Calorie Counts on Restaurant Menus as Part of Health Reform

Legislation includes menu calorie counts, but don’t count on them to solve the obesity problem.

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Coming to chain restaurants nationwide, courtesy of Congress (or at least 219 House Democrats): calorie counts on menus and menu boards. Health reform legislation passed yesterday includes provisions to require restaurants with more than 20 outlets to post calorie information for all of their regular menu items. 

[Here are 10 healthful snacks that won't break the calorie bank.] 

Whether the move, which some cities have already instituted, will actually work to change purchases or reduce waistlines is still a matter of debate. A working paper released in January by the Stanford Graduate School of Business looked at Starbucks. It found that the calorie posting mandated in New York City was linked with a 6 percent reduction in calories per transaction—though beverage purchases weren't affected. A study conducted by the New York City Department of Health and Mental Hygiene also found an impact; it said that people who saw the posted calories and used the information in their purchasing decisions "consumed 152 fewer calories at hamburger chains and 73 fewer calories at sandwich shops compared with everyone else," wrote USA Today. (It's worth noting that it was the city government that mandated the calorie postings in New York.)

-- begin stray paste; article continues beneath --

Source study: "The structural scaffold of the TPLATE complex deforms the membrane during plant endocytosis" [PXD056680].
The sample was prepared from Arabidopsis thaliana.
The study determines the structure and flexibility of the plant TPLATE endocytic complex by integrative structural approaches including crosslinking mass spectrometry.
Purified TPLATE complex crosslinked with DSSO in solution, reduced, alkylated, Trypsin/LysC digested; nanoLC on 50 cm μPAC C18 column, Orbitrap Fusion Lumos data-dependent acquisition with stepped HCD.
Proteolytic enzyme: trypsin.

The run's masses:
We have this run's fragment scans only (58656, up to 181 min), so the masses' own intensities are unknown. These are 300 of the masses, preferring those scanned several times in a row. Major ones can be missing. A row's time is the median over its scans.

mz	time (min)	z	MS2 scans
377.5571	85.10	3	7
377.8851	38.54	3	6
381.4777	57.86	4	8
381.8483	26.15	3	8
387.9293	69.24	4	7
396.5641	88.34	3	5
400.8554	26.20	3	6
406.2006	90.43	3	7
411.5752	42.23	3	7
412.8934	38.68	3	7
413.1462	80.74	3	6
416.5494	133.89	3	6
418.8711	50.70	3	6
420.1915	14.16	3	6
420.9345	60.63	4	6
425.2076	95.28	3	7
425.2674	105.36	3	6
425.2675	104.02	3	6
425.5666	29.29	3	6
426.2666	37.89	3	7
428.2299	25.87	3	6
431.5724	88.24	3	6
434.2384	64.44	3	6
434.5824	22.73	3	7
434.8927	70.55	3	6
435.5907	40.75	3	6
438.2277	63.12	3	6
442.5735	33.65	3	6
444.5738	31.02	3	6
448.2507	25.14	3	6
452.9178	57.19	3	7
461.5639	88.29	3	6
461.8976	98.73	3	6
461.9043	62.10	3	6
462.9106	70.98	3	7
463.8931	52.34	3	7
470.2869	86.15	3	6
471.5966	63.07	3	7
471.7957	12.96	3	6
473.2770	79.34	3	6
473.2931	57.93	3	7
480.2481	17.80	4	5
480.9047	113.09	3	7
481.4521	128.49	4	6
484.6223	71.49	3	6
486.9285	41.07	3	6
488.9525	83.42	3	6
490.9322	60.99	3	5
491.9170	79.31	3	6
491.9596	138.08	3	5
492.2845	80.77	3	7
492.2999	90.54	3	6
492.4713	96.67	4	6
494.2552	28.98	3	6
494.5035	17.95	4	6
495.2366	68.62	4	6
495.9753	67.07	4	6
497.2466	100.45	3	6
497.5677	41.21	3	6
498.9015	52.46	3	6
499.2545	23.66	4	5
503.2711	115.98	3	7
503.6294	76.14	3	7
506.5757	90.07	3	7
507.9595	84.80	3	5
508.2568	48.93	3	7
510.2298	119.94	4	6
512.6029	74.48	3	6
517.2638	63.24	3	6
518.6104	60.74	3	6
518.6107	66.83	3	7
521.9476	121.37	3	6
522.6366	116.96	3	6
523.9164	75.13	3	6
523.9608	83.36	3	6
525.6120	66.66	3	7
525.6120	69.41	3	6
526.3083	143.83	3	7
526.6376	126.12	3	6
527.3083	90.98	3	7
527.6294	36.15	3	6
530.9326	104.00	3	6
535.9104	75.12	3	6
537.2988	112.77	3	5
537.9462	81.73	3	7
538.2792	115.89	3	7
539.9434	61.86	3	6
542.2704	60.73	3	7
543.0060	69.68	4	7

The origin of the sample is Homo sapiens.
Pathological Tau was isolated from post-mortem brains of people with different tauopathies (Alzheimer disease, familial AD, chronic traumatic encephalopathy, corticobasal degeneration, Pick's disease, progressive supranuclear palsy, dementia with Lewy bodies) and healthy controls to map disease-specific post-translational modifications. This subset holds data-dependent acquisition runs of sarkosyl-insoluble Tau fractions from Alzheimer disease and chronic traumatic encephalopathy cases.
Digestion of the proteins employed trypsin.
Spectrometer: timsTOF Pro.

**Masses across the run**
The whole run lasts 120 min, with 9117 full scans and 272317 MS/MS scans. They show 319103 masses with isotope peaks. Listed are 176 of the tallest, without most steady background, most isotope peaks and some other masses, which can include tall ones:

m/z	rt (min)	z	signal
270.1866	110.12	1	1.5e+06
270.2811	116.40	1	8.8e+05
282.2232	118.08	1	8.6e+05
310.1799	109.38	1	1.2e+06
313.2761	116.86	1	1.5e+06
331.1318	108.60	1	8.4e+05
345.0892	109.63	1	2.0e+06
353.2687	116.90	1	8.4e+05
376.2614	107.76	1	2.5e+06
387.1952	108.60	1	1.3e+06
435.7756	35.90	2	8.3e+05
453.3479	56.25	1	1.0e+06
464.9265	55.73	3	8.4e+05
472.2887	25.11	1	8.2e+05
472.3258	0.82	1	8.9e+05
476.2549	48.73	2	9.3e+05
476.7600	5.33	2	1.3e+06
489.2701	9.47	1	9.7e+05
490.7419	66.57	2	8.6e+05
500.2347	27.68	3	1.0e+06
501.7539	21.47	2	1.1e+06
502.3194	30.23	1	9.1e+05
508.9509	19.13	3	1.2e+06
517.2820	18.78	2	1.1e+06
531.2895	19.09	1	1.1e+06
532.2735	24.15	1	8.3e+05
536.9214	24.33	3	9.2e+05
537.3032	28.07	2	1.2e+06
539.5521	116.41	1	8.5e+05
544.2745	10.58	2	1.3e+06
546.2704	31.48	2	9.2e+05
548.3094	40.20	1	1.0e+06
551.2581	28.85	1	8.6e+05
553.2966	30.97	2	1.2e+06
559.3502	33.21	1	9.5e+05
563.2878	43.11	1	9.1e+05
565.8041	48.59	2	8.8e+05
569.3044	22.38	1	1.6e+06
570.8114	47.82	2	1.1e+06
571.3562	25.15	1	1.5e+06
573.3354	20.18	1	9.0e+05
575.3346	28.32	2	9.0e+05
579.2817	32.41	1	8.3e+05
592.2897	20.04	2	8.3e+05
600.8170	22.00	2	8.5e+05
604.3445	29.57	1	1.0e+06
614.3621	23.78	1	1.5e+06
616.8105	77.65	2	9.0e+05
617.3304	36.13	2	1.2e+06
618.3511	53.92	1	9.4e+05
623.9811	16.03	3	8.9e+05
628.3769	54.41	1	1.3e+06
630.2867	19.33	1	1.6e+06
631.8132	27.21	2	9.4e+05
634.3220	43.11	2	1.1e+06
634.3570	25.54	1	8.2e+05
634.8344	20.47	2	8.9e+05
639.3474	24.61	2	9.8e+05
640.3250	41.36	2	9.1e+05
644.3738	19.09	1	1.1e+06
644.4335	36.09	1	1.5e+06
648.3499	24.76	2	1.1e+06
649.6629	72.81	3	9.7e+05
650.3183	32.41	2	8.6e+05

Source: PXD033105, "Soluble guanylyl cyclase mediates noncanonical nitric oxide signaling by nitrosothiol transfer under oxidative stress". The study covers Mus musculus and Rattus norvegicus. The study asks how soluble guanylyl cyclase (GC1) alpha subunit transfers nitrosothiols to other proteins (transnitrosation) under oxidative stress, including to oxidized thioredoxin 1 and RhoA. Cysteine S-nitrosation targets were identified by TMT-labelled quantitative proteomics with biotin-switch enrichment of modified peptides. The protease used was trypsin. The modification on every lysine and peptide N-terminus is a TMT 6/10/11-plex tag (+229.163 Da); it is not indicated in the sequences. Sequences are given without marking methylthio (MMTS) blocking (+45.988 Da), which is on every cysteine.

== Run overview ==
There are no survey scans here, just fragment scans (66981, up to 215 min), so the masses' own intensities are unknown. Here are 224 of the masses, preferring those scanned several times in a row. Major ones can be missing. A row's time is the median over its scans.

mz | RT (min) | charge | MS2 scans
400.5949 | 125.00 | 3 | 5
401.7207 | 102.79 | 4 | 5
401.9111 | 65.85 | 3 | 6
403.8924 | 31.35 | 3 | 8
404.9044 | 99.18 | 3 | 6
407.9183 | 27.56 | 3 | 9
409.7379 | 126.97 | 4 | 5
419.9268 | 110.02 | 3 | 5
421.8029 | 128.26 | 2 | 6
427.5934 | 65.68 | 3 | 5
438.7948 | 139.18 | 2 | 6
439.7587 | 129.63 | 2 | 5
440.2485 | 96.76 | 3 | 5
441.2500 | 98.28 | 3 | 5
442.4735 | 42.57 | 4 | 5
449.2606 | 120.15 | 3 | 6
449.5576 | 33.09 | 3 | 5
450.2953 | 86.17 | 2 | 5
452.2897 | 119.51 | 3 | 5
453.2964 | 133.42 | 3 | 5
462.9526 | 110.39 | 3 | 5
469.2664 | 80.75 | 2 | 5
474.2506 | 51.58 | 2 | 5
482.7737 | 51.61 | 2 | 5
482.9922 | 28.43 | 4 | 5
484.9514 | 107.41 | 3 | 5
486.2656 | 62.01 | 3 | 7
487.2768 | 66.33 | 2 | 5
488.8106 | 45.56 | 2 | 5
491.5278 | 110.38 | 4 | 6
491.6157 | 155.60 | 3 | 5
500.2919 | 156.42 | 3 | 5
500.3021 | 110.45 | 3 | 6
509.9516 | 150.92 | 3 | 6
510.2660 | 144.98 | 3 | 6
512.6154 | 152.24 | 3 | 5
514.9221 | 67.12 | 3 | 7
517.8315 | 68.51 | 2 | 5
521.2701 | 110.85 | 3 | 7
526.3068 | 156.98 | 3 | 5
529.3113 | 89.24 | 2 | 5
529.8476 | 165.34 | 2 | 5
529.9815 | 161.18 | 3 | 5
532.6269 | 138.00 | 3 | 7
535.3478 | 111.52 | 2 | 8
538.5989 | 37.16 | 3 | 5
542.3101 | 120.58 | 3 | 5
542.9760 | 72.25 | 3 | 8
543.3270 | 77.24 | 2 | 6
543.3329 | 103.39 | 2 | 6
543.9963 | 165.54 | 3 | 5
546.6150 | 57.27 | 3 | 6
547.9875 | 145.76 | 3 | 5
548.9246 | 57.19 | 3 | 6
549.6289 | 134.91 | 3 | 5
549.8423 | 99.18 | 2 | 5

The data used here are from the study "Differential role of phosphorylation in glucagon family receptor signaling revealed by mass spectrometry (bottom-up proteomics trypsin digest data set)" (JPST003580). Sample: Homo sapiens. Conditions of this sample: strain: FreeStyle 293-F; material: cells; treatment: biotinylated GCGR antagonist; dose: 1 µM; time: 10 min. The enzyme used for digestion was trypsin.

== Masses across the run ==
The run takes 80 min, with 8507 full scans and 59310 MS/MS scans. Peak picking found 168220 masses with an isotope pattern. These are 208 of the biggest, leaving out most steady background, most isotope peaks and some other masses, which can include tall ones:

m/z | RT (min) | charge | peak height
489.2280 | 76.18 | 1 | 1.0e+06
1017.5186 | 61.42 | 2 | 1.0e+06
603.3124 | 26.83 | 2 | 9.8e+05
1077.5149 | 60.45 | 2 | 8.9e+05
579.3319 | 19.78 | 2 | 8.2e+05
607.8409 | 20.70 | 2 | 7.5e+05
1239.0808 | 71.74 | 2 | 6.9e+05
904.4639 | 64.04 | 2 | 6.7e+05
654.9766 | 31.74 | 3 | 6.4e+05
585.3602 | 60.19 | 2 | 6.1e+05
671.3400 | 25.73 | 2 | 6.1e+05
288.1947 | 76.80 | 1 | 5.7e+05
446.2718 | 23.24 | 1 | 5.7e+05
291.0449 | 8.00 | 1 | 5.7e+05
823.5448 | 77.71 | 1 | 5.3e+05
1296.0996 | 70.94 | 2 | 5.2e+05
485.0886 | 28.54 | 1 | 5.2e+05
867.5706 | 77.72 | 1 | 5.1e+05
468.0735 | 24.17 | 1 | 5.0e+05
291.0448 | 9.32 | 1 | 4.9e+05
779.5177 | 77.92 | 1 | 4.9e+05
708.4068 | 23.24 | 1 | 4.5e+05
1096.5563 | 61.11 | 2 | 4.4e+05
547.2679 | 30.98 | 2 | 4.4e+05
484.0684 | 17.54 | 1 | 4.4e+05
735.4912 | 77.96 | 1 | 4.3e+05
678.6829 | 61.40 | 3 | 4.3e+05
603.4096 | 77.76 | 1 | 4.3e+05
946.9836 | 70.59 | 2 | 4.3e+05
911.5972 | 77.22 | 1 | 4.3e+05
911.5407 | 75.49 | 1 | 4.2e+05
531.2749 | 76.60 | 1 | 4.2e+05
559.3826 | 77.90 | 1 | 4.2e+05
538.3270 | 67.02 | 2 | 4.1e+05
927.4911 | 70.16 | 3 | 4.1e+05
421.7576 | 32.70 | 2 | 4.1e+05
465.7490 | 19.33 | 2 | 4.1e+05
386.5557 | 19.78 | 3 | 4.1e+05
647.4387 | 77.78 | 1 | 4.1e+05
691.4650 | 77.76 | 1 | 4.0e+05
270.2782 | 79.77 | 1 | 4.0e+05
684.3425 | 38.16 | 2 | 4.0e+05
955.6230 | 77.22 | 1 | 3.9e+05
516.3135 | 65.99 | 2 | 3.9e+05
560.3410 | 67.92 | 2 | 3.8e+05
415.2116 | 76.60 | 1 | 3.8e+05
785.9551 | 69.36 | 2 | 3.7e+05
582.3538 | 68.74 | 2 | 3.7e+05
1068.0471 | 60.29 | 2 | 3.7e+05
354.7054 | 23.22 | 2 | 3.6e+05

But in early October, researchers found that the new menu rules weren't effective in the neighborhoods with high rates of obesity. There was a big discrepancy in what people said (that they purchased lower-calorie foods) and what they did (they actually bought more calories than did the average customer before the law was implemented).

Meantime, some chains announced in advance of health reform passage that they would post calories. Panera Bread made the move earlier this month, and Yum Brands, which owns KFC, Taco Bell, and Pizza Hut, said back in 2008 that it would do the same. 

Simply because it's such a complex problem, no single move, including calorie counts, is likely to do much on its own to budge obesity rates. But working with, forcing, or cajoling the food and grocery store industries to make changes seems to be the current trend. Enlisting their help makes sense, according to a food industry exec I interviewed last month

[Consider 6 ways restaurants could push good health.]